Yasmin Khan, the best-selling author of cookbooks The Saffron Tales and Zaitoun, has not had a conventional route to food writing. Born in London to a Pakistani father and an Iranian mother, Khan studied law at university, earned a master’s in social policy, and then worked in the non-profit sector for 10 years.
But, she says, throughout it all, her mission hasn’t changed. “When I was a human rights campaigner, what I realized made the most difference was storytelling and building empathy,” she reflects over video. “That’s the exact same premise as I have with my cookbooks—so I’m sharing stories of olive farmers in the West Bank, or Syrian doctors in a Greek refugee camp, or hip-hop musicians in Tehran. Humans have more that unites us than divides us, and food is such a great vehicle to tell those stories.”
It’s clear, even through a laptop screen, that Khan has a gift for connecting with people. She smiles often and talks with passion about everything from 1980s movies to her yoga nidra practice, which she’s been using to help her throughout these difficult times. She’s also been relying on food to improve her well being—no surprise, really.
“Obviously, healthy eating is really crucial,” says Khan, who bemoans the lack of the UK’s public health messaging around immune-boosting foods. “I am a big follower of Eastern food traditions, so I employ a lot of Traditional Chinese Medicine and ayurvedic principles into the foods I eat.”
For Khan, the daughter of a nutritionist, that means putting together meals that help her feel healthier and stronger, or mentally calmer and more grounded. Having said that, she’s no moralist.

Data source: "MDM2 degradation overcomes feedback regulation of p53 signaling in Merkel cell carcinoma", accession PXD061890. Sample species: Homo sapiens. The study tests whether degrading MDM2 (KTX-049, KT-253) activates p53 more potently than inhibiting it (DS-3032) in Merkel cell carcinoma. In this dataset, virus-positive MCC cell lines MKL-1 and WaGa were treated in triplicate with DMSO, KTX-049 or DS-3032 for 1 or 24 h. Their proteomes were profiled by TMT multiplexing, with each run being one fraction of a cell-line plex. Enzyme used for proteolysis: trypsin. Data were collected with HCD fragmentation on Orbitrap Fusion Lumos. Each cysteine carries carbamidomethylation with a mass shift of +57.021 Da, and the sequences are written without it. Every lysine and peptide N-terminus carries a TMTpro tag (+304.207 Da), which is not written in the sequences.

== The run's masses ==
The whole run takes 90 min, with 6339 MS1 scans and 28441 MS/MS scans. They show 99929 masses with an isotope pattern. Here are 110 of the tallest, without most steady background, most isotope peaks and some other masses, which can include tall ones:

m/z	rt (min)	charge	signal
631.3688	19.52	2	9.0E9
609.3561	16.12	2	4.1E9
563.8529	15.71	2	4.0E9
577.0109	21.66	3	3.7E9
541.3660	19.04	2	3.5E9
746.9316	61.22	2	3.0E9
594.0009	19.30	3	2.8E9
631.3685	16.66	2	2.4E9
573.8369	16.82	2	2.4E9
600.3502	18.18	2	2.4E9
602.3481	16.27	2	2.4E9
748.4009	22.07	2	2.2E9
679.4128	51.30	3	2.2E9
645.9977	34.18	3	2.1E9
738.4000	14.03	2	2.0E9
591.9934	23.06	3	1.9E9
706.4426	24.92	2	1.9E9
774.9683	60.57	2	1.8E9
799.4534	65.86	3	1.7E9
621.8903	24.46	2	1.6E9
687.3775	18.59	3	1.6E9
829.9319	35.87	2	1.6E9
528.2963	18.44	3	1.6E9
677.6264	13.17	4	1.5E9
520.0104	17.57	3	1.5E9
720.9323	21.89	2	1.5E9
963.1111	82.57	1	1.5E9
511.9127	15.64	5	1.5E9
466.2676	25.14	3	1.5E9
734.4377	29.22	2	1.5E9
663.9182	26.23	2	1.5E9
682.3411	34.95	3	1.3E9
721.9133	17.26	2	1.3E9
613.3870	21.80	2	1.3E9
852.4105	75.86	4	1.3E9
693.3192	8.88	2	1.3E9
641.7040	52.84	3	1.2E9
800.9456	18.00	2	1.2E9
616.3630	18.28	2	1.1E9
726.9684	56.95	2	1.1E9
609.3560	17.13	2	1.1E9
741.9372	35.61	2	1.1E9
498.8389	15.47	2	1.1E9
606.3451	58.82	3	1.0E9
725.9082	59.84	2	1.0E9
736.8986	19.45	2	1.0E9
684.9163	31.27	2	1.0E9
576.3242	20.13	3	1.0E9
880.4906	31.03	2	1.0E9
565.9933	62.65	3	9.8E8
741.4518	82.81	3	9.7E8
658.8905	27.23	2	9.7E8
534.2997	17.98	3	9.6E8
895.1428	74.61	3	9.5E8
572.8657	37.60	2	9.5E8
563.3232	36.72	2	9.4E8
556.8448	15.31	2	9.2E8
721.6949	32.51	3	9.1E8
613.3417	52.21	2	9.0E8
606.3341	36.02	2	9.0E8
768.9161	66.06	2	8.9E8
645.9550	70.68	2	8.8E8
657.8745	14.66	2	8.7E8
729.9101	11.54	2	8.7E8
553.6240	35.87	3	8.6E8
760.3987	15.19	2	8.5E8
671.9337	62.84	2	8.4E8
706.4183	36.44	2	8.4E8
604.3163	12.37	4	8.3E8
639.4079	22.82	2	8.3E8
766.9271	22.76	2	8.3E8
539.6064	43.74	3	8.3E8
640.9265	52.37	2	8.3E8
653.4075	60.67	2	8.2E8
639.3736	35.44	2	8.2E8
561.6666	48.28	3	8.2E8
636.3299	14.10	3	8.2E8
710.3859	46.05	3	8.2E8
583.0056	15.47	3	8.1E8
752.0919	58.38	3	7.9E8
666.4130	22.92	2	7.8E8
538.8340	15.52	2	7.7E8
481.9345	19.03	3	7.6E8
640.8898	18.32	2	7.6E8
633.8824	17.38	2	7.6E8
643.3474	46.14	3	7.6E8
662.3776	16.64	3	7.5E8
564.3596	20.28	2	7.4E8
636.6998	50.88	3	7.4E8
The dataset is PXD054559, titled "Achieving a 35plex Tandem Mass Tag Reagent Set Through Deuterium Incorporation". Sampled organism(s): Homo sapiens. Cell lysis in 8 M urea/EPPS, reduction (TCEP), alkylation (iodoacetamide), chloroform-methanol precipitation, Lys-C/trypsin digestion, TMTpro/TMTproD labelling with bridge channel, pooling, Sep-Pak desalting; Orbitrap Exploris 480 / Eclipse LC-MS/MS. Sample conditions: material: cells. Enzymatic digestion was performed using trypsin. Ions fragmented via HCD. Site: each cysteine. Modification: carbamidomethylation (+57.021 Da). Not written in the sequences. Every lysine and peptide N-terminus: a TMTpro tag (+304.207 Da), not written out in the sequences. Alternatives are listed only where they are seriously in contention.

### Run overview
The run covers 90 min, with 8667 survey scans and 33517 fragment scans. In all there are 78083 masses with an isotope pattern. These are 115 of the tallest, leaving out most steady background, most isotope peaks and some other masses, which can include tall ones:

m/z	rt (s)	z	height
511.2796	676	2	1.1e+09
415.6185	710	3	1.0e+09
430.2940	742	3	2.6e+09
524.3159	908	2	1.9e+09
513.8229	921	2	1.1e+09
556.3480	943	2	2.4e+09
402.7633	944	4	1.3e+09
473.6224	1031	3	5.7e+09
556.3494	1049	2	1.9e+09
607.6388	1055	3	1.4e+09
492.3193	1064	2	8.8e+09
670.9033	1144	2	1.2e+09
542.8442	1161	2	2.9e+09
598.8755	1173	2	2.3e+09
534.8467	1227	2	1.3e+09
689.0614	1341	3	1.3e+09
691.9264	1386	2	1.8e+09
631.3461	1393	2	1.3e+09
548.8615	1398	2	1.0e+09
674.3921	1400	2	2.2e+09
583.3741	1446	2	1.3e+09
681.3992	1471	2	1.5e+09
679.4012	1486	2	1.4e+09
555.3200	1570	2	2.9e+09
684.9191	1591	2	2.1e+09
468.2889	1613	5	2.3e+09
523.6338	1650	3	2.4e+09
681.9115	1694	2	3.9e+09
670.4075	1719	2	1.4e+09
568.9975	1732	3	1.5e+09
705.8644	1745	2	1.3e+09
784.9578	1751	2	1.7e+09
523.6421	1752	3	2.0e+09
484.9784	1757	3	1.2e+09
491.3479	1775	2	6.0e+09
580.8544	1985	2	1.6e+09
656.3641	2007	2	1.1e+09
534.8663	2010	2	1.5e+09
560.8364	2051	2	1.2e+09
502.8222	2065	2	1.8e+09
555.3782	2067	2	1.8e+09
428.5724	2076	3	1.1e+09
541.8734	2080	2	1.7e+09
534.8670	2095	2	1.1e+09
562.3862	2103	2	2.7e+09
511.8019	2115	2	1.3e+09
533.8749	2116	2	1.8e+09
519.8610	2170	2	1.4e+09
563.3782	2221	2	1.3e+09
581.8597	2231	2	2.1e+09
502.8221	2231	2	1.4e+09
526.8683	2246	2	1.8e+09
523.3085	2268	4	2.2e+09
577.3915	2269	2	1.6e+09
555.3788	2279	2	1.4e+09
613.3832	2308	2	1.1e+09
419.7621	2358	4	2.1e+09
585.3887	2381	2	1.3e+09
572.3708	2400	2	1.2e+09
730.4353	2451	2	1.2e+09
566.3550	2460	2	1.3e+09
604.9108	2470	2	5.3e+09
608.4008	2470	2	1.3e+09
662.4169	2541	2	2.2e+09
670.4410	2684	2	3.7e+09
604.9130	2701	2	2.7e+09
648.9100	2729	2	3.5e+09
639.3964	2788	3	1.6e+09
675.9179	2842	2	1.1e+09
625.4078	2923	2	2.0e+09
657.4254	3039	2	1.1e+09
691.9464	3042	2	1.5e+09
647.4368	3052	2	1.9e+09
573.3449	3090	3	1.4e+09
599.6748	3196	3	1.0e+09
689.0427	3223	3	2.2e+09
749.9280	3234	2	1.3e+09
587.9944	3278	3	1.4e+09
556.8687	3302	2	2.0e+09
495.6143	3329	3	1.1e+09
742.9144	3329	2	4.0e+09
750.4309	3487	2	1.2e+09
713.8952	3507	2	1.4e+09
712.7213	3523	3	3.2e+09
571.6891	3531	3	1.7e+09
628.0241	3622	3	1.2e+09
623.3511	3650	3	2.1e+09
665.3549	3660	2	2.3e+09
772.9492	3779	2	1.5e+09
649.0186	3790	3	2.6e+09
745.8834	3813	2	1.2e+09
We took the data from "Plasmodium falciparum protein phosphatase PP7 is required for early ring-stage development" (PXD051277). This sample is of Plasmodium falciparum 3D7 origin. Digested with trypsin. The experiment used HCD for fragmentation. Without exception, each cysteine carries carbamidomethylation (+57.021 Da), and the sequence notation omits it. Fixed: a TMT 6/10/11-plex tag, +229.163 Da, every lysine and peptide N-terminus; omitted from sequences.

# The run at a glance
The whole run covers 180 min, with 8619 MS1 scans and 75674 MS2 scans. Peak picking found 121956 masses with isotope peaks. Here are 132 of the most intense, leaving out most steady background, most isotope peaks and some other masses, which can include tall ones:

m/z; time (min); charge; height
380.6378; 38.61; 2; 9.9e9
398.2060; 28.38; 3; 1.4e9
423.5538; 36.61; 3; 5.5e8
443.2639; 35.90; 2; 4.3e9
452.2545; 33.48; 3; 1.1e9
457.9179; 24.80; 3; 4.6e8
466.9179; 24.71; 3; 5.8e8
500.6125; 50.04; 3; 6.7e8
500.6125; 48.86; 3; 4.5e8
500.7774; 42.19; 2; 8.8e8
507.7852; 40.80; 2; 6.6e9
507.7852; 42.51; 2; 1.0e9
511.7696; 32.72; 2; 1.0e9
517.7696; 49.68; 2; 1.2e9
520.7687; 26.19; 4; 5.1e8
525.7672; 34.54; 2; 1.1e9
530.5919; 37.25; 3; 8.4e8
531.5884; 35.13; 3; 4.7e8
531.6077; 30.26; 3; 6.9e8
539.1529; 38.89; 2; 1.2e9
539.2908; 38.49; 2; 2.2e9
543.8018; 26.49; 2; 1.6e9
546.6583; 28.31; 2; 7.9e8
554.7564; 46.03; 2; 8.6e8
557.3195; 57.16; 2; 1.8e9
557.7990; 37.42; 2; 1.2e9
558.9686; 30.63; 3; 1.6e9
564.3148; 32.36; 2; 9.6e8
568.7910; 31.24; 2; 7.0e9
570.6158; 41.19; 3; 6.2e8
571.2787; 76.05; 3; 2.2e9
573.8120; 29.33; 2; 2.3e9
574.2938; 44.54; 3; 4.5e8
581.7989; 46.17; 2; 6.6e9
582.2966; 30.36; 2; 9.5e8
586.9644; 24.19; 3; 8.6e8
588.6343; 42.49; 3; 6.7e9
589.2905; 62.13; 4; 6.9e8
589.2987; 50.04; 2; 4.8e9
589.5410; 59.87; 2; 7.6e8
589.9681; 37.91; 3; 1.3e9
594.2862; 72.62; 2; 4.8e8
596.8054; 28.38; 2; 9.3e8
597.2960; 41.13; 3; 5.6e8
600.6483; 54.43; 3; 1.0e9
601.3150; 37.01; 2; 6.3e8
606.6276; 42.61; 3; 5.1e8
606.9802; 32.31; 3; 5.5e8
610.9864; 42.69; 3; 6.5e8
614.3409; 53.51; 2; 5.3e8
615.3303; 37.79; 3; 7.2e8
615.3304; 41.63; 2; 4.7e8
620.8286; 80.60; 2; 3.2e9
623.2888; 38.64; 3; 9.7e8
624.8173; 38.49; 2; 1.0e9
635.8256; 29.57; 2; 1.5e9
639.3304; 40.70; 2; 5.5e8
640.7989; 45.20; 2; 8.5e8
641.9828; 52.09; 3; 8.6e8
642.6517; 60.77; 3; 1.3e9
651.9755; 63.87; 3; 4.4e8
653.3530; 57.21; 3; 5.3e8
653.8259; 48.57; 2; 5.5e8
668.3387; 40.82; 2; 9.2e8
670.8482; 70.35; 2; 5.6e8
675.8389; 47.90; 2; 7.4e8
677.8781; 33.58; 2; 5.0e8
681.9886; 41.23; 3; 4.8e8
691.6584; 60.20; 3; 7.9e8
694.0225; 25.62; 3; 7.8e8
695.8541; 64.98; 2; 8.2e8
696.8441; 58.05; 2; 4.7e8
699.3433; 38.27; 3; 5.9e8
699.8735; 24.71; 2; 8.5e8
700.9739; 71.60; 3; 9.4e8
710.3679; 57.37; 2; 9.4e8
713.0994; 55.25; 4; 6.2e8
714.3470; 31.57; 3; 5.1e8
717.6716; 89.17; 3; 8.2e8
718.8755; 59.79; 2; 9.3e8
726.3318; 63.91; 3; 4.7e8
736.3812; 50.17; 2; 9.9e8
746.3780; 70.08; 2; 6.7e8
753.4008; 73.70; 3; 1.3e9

“The kitchen can be a very meditative space, and I think that’s why we saw people making banana bread or making sourdough [at the start of the pandemic]. In that way, food has been very comforting to a lot of people. But I don’t want to over-egg that, because I also think that people’s relationship with food can be determined by their mental health,” she says. “When I’m particularly anxious or stressed, I actually don’t want to cook. That’s when I’m just eating cheese toasties, you know? So while everyone has been like, ‘Let’s embrace cooking in the lockdown,’ it’s also okay if that isn’t your thing. Sometimes, especially with Instagram, food culture’s become a bit performative.”
Besides pulling back the curtain on social media foodies, Khan is all about dismantling stereotypes.
“I think the common misperception is that people in the Middle East are sitting on the floor in headscarves, rolling out bread with their bare hands,” she says wryly. “The modernity and the youth culture of the Middle East is just not really represented at all. What I try to do in my books is show a modern slice of life in Iran or Palestine or Turkey.”
To that end, she likes to share stories about frozen yogurt shops in Tehran or vegan bakeries in Istanbul—or places like Taybeh, which is the Middle East’s first microbrewery.
Her third book, Ripe Figs, comes out in April 2021. “I traveled around Greece, Turkey, and Cyprus cooking and eating with people from all walks of life,” says Khan, who describes the book as her most ambitious one to date. In it, she imagines the possibilities of a world without borders.
“The focus of my conversations at the kitchen table were very much around identity, migration, and how we deal with it,” she explains. “Because that area has seen the largest influx of people since the Second World War, with huge numbers of refugees coming from North Africa and the Middle East.” She adds, “There are some really hopeful stories in it, but there’s a lot of sadness in the book as well. Sometimes I think food writing can be a bit fake, as if all travel writing is just, like, wonderful. This book flips that on its head.”
And so, through food and through stories, Khan brings us together, at least in spirit. In an increasingly isolated world, we need that connection now more than ever.